As in other sectors, administrators in education have a solution for these challenges: collaboration. Poorly-defined, daunting for most, and often terribly executed, collaboration is among the most misused trends for quality improvement. Classrooms are not boardrooms, students are not products, and test scores are not bottom lines. The recipe for effective collaboration in schools needs a lot more attention and resources than simply pairing teachers up and introducing poorly thought-out projects that do not necessarily address the needs of students nor teachers.

Collaborative overload, as coined by the Harvard Business Review, is a symptom of growing pains that come with change. Change being the ridiculous 50 PERCENT INCREASE in time spent on collaborative activities by managers and employees over the past two decades. This needs to be examined carefully and course-corrected so that better collaborative practices can be realized.  Left alone, collaboration can veer off track and leave some overburdened as others coast along.

Up to a third of value-added collaborations come from only 3% to 5% of employees.

In a classroom context, that means that an already over-burdened teacher is now spending more time a) sitting in meetings, and b) doing extra work in the name of collaboration on behalf of a colleague. For certain personality types, specifically the more introverted, this spells disillusionment and burnout. Mmm my favourite dynamic duo. Good teachers are leaving the profession because of this, and it’s hurting students, other teachers, and society overall.

Good leadership in schools is required to effectively distribute collaboration, to monitor it, and to recognize where it’s helping and where it’s hurting. A one size-fits-all approach to collaborative education simply doesn’t work. It undermines the privilege inherent in being tasked with impressing young minds and the nuanced attention to detail required to inspire, motivate, and protect the 30 or so little people staring up at you.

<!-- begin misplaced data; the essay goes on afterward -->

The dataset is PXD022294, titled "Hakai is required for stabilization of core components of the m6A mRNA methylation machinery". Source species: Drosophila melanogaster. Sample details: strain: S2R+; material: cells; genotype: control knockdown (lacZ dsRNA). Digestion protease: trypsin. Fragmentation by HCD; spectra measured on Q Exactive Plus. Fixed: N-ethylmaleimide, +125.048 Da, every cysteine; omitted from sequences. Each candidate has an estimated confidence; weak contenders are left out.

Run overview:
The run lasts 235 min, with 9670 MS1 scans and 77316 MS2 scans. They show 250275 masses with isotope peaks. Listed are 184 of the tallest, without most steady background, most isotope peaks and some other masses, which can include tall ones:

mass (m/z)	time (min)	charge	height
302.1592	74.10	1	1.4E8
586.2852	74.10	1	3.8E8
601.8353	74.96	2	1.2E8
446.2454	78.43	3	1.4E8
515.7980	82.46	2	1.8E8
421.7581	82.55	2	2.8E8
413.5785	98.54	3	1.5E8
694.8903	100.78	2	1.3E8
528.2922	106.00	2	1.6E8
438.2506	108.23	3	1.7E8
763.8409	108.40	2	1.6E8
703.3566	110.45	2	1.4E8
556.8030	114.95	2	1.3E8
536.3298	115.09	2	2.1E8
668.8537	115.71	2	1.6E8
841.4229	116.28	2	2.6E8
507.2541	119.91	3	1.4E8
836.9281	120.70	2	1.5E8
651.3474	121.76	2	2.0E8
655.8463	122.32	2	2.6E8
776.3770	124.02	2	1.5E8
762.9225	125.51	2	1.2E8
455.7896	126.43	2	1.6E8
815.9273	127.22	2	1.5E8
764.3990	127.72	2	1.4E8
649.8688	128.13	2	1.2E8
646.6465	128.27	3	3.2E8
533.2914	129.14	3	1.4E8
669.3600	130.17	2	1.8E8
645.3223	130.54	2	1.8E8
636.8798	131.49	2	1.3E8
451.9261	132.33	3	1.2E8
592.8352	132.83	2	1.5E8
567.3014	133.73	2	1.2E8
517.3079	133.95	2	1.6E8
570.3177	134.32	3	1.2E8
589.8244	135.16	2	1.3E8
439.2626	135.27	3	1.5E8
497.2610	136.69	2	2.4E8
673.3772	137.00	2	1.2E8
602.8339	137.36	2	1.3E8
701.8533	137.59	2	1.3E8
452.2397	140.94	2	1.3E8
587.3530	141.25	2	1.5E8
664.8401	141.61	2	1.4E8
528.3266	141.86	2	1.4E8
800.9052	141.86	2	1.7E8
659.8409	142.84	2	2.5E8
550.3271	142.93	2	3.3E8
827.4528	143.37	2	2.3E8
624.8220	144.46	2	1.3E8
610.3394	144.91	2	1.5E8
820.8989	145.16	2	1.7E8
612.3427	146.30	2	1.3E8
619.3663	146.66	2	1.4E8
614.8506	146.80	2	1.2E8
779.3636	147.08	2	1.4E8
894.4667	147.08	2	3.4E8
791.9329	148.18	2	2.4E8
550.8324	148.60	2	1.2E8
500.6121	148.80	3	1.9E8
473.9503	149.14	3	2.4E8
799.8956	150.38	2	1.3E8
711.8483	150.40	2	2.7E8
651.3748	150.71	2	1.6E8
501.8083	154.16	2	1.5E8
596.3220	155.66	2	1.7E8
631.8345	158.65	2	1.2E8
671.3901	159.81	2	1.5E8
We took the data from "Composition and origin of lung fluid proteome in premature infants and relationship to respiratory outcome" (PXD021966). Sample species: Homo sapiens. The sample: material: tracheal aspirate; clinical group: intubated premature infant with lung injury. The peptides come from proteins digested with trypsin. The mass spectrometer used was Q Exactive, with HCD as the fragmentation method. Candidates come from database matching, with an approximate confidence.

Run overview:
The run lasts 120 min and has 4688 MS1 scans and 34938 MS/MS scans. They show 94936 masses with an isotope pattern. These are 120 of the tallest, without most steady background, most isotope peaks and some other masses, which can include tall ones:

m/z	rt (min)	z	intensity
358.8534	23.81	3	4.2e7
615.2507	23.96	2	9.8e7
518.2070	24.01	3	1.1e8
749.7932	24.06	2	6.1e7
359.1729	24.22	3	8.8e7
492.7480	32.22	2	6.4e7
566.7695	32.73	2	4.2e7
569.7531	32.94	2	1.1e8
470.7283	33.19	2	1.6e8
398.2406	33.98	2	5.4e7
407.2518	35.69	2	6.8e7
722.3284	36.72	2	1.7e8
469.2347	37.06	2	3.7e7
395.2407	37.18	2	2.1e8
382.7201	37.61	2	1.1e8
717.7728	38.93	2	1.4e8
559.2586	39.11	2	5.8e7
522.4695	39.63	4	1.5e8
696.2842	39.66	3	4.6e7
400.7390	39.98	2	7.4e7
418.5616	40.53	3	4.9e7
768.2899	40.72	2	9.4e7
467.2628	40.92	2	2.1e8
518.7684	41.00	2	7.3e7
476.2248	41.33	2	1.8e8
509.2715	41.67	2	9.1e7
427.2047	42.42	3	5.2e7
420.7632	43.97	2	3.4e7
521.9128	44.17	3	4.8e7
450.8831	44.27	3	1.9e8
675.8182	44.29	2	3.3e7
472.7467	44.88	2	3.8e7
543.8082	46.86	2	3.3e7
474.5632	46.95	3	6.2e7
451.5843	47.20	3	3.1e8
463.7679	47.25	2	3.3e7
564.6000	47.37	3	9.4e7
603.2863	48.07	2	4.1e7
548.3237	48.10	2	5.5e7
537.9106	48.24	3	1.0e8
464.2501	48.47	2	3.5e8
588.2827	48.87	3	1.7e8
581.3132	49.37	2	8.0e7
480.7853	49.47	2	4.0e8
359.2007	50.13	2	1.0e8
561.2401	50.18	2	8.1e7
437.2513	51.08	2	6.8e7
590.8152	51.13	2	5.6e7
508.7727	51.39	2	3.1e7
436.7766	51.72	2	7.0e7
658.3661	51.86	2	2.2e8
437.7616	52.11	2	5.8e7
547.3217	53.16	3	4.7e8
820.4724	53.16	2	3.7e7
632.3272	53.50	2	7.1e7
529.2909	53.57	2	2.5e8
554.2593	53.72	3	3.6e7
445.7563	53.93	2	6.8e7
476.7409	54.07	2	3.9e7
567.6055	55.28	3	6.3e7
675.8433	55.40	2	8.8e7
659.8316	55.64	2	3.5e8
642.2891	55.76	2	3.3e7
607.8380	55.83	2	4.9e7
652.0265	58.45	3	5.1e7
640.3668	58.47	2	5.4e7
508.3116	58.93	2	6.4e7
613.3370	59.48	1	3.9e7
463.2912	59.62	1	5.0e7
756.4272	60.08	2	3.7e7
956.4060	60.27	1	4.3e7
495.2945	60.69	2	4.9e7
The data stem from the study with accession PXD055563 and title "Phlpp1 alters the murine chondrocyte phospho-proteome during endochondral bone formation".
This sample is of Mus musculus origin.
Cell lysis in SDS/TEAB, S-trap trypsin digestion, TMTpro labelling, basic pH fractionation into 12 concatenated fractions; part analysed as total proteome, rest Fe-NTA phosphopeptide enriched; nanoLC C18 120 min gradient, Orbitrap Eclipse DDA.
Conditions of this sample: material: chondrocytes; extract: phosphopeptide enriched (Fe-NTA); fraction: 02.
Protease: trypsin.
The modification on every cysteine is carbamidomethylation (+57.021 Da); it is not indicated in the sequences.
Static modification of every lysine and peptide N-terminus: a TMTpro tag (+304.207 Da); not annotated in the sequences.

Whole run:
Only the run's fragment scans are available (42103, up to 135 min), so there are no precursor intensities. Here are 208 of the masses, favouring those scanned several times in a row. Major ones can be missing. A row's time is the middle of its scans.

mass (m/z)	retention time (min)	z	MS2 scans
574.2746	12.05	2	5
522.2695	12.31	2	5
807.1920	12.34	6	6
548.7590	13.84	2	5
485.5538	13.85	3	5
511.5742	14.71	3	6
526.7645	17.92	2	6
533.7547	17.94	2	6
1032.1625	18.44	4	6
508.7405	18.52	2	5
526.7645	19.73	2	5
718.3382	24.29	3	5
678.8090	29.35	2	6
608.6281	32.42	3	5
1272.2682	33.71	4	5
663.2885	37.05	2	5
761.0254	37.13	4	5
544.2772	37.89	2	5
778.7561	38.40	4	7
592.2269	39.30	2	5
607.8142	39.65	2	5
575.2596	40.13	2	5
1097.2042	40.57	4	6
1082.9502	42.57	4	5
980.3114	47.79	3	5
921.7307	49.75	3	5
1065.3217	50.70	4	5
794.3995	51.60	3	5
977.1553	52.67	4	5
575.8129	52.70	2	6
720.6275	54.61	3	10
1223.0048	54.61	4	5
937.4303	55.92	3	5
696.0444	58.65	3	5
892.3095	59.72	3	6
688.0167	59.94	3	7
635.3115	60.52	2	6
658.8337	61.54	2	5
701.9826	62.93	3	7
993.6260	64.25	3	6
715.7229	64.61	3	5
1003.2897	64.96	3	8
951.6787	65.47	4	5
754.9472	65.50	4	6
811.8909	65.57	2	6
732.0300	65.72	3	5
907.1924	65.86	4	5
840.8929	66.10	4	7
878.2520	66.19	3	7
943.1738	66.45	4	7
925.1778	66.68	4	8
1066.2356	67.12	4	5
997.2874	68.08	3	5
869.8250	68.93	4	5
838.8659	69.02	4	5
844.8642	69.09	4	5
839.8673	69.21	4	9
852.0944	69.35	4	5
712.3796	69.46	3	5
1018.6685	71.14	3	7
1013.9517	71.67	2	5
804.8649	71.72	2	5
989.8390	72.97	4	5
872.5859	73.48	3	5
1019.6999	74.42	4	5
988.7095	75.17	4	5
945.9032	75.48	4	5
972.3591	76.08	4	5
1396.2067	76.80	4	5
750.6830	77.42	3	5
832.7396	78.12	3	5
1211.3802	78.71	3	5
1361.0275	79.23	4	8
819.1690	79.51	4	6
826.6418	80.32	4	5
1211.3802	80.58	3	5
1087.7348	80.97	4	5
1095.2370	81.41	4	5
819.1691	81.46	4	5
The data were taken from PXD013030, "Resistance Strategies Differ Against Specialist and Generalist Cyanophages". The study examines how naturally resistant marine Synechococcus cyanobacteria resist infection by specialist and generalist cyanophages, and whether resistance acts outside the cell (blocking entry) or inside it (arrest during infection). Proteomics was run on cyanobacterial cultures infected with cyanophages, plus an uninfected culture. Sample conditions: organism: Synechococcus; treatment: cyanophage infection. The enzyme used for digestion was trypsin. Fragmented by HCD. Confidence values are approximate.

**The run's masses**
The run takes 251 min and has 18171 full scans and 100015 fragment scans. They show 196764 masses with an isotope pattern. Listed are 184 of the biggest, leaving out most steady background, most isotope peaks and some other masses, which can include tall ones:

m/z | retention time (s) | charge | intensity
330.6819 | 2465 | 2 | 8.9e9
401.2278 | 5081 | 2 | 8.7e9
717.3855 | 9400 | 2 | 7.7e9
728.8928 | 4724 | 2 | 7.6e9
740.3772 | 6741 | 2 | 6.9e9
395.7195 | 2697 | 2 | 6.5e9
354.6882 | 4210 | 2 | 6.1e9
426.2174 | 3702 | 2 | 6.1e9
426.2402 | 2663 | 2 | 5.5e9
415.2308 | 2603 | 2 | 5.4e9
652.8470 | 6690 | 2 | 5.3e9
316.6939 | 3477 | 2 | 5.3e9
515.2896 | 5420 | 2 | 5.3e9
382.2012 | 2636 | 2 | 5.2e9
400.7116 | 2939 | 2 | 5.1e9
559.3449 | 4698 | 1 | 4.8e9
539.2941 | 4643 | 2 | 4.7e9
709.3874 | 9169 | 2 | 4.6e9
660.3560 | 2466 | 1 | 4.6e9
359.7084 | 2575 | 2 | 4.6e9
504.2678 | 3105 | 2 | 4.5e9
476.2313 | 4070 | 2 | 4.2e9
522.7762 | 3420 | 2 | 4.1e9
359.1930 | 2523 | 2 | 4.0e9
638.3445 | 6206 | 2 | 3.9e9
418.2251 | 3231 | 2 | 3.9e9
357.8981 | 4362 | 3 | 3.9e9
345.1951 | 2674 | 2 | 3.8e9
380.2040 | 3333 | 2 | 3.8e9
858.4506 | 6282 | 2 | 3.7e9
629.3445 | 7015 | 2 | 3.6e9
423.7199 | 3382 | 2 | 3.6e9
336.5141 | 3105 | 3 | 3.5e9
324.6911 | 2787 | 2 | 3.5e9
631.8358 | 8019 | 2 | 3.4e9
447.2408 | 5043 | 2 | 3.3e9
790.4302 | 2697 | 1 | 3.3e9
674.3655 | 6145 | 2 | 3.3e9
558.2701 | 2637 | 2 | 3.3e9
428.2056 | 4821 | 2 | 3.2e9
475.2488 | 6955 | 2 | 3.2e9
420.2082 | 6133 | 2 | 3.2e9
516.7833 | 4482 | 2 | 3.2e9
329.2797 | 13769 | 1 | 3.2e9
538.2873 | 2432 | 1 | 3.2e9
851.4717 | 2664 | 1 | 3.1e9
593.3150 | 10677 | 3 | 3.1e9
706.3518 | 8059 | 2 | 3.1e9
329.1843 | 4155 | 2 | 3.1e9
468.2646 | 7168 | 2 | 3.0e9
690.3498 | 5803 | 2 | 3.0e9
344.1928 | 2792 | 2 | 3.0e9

But while we sit here with bated breath for good leadership to appear out of thin air, let me take a moment to thank you. Here’s to you. The one lying awake at night wondering how to help every one of the 30 little brains. Here’s to you, going above and beyond to create value in otherwise empty attempts at collaborative projects. Here’s to you, teaching a new batch of little people not only how to count, but also to recognize what counts.

Happy new scholastic year!

Do or Dye: Blondes have more… leadership?

Ever heard of the Glass Cliff? You know, the one that Cinderella comes tumbling down after her if-the-shoe-fits approach to matrimony fails in a blur of play dates and Teflon.

Just kidding.

The Glass Cliff is a theory that picks up where the Glass Ceiling left off. It stipulates that women tend to be put in “leadership positions that are associated with an increased risk of criticism and failure,” that they are often allowed to rise to leadership roles during crisis, downturn or interim shifts.

Hi Theresa May, how’s the view from the cliff? Need some windex? I’ll get Hillary to bring it up in November.

The term came about after Professors Michelle Ryan and Alex Haslam of the University of Exeter set out to disprove the notion that women leaders cause financial collapse or failure in FTSE 100 companies. They found that, in fact, women were appointed to leadership positions as companies were already headed for failure while men rose to cushy positions in periods of stability and growth.